Department of Art

The Department of Art fosters excellence, open inquiry, and creative practice. Our students learn to think critically, communicate clearly, and work creatively. Working across a diverse range of media—ceramics, digital arts, fibers, jewelry and metalsmithing, painting, photography, printmaking and sculpture—students and faculty seek innovation while respecting visual histories, traditions, and diverse perspectives.


Collaborative and Creative Community

In our dynamic community—with small studio classes and clusters of activity around specialized shops—students form strong relationships with peers and instructors.

As actively practicing and exhibiting artists, our faculty will introduce you to the challenges, questions, and merits of creative inquiry. Faculty regularly contribute to current developments in the field and share those experiences with their students.


The Student Experience

Our commitment to artmaking as an ongoing practice and open inquiry are central to all levels of learning—from an introductory course for a nonmajor through the thesis work for a graduate student. As an art student, you will learn technical skills and material processes, as well as gain fluency in visual languages and the articulation of meaning. In the Department of Art, you can take courses in ceramics, digital arts, fibers, jewelry and metalsmithing, painting, photography, printmaking, and sculpture.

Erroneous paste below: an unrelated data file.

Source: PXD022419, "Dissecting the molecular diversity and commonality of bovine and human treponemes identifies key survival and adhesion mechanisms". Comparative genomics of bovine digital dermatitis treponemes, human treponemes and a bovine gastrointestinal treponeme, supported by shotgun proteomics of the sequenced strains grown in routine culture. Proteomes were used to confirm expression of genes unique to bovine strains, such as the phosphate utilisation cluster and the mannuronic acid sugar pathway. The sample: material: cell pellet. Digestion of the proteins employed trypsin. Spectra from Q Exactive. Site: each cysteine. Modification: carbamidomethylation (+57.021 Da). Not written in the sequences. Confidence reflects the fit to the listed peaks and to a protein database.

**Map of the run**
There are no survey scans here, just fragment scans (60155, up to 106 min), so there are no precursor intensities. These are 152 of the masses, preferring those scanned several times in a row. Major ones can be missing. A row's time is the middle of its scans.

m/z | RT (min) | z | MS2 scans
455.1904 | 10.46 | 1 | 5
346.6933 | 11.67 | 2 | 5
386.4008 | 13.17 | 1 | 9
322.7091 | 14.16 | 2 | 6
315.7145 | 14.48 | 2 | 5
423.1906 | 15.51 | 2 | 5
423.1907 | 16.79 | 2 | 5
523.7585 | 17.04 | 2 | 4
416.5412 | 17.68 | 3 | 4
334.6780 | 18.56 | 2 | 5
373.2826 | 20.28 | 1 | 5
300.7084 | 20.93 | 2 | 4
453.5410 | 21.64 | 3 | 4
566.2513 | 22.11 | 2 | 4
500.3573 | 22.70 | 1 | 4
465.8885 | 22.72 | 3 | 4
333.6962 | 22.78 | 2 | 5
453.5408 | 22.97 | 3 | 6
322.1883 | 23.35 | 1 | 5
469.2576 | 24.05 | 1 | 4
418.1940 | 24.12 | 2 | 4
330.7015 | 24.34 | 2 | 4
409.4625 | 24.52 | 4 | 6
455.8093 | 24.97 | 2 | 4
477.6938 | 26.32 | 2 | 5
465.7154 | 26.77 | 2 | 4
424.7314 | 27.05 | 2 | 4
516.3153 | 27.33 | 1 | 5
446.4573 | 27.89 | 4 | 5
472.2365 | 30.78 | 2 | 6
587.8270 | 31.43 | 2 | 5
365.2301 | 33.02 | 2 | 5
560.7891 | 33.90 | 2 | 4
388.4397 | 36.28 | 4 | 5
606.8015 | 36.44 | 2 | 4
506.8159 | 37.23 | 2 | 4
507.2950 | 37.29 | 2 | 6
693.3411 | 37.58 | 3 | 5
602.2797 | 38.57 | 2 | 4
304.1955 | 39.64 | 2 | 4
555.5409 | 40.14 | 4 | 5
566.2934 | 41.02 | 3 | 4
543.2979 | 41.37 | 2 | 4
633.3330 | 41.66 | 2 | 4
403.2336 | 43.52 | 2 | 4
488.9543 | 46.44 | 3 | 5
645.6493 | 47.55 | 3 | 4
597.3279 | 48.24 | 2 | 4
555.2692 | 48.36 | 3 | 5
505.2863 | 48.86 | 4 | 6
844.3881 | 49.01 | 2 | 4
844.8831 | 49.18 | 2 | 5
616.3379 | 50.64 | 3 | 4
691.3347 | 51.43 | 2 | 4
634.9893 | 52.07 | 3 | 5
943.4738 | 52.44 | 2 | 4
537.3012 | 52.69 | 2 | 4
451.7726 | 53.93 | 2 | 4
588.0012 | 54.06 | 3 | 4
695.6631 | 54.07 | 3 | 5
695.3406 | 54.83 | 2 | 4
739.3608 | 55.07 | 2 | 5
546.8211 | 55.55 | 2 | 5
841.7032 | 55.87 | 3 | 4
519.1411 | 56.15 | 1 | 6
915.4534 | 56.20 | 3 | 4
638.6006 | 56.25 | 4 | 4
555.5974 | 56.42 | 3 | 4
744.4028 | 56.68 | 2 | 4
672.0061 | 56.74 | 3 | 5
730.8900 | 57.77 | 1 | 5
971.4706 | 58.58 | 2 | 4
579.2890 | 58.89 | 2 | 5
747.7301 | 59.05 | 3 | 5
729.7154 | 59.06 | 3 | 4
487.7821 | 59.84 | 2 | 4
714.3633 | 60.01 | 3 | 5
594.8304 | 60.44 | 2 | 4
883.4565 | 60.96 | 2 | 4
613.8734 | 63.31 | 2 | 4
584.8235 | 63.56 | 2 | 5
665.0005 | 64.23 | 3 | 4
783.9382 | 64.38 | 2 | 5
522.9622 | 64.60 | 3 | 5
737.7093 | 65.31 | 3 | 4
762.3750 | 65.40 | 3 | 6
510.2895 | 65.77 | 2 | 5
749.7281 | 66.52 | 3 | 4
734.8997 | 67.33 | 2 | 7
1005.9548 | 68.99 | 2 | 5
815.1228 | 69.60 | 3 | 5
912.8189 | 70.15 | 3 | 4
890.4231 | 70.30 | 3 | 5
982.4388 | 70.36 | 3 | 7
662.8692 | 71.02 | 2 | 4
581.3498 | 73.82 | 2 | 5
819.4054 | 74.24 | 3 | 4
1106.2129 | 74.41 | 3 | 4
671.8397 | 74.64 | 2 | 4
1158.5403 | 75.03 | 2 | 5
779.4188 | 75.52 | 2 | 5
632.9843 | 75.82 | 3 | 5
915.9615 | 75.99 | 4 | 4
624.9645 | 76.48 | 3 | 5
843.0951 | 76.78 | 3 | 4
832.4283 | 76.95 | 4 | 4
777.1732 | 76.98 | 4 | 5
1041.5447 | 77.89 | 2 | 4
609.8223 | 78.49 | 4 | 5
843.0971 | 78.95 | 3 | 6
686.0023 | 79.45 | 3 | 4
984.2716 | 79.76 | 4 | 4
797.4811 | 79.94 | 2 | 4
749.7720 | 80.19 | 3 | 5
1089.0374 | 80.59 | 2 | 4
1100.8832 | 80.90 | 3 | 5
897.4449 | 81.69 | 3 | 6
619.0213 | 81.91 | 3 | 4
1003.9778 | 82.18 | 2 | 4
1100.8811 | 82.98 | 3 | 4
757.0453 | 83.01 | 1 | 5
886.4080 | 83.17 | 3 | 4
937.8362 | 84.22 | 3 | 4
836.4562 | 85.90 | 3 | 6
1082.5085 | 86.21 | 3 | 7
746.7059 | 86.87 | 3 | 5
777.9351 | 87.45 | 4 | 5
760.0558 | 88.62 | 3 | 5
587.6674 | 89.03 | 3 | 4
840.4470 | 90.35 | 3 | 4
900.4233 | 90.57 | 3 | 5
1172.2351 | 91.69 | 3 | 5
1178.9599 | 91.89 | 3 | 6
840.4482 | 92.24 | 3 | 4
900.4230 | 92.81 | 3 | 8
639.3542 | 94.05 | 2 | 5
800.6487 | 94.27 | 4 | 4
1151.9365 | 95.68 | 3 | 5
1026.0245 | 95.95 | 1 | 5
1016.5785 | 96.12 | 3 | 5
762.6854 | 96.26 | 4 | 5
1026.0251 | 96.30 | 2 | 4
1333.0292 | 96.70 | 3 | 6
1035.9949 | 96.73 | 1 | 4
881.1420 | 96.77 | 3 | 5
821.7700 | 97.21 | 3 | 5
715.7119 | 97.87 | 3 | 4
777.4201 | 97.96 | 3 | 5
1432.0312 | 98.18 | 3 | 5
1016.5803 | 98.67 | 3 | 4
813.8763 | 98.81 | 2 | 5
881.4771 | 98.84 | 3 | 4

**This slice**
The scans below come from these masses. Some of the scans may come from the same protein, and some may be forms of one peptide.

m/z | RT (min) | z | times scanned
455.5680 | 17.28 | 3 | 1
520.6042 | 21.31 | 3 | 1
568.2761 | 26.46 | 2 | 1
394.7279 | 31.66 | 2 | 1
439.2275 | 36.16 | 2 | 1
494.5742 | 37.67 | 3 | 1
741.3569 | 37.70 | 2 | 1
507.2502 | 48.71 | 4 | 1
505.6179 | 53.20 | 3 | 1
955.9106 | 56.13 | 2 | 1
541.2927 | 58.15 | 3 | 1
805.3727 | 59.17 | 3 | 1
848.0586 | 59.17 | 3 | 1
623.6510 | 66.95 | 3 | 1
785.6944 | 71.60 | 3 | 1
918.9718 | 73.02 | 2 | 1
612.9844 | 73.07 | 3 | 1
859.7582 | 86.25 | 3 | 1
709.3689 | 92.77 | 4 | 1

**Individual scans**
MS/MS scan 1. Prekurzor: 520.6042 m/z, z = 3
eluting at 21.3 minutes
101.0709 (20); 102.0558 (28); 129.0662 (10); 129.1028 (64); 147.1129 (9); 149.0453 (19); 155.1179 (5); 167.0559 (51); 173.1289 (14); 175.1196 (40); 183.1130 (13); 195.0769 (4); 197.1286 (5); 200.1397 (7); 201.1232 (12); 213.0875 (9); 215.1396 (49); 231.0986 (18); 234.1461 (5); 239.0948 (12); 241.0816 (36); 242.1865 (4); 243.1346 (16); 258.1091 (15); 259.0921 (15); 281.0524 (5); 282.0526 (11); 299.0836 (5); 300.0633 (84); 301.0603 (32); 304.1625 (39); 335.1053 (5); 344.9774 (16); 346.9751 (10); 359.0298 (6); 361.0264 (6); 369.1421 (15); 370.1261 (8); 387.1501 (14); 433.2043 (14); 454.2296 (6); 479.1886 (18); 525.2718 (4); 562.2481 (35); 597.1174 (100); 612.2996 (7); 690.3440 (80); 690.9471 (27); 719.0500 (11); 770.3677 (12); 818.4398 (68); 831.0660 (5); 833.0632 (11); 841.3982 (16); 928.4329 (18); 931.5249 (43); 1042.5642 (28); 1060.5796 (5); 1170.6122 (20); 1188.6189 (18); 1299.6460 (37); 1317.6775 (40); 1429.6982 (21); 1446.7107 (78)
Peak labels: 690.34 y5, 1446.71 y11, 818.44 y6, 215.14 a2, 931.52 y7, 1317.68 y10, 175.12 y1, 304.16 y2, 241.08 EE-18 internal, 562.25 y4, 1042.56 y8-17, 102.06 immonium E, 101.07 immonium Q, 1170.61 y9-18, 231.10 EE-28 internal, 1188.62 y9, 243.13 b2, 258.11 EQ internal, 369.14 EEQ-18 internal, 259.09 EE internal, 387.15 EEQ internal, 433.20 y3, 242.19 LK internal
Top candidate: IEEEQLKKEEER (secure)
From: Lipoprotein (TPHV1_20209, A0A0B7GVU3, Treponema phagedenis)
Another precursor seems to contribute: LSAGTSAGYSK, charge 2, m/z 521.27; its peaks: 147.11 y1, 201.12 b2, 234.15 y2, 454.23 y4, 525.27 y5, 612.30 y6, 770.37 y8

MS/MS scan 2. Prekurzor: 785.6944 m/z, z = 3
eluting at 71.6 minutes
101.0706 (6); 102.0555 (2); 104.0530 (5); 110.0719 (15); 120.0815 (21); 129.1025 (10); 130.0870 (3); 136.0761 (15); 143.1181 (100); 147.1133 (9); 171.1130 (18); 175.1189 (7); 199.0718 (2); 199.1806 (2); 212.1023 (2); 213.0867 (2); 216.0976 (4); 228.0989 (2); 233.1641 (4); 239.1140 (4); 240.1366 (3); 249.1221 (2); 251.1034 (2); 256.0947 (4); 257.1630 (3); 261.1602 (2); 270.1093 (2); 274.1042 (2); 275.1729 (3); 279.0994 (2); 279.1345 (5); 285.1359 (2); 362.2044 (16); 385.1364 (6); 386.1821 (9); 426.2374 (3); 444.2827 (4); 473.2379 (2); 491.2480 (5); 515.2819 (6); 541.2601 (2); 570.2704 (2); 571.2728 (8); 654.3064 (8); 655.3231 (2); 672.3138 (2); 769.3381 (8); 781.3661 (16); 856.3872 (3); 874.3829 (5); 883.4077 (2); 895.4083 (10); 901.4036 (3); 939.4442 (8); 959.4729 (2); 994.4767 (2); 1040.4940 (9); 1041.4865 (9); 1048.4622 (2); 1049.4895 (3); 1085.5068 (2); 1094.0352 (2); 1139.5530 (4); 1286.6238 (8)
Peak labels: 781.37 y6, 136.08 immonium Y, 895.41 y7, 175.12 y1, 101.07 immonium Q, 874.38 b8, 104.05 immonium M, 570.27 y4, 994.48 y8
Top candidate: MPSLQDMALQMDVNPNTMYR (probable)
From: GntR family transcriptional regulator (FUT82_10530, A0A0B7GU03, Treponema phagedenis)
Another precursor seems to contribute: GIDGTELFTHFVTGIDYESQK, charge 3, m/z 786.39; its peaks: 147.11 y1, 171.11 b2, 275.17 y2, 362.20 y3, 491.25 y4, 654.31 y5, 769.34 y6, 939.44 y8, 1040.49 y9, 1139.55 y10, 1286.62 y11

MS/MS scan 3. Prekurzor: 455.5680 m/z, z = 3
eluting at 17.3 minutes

Enrich Your Academic Experience

Explore programs and opportunities that broaden your academic experience including our visiting artist lecture series, study abroad programs, and internships.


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Connect with Us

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LaVerne Krause Gallery with artwork on displayFacebook

LaVerne Krause Gallery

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Department of Art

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Art & Technology Program


Alumni Spotlight

Portrait of artist Hyacinth Schukis in their studioHyacinth Schukis, '20

Photographer and artist Hyacinth Schukis (BFA, ’20) dismantles the Western canon one self-portrait at a time. From rethinking the legacy of the Greek poet Sappho to recreating Caravaggio’s compositions, Schukis intervenes in history with their camera and tries to right gendered misrepresentations.

“I fell in love with photography because it has a certain kind of magic. It has the power to give or take away the reality of something,” they said. “Since I’m working with changing how we view imagery from Western art, reality is really something to consider, because it can give an image authority or power.”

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News and Opportunities Blog

The Department of Art's News + Opportunities blog shares faculty, student, and alumni news, student opportunities, events, resources, and more.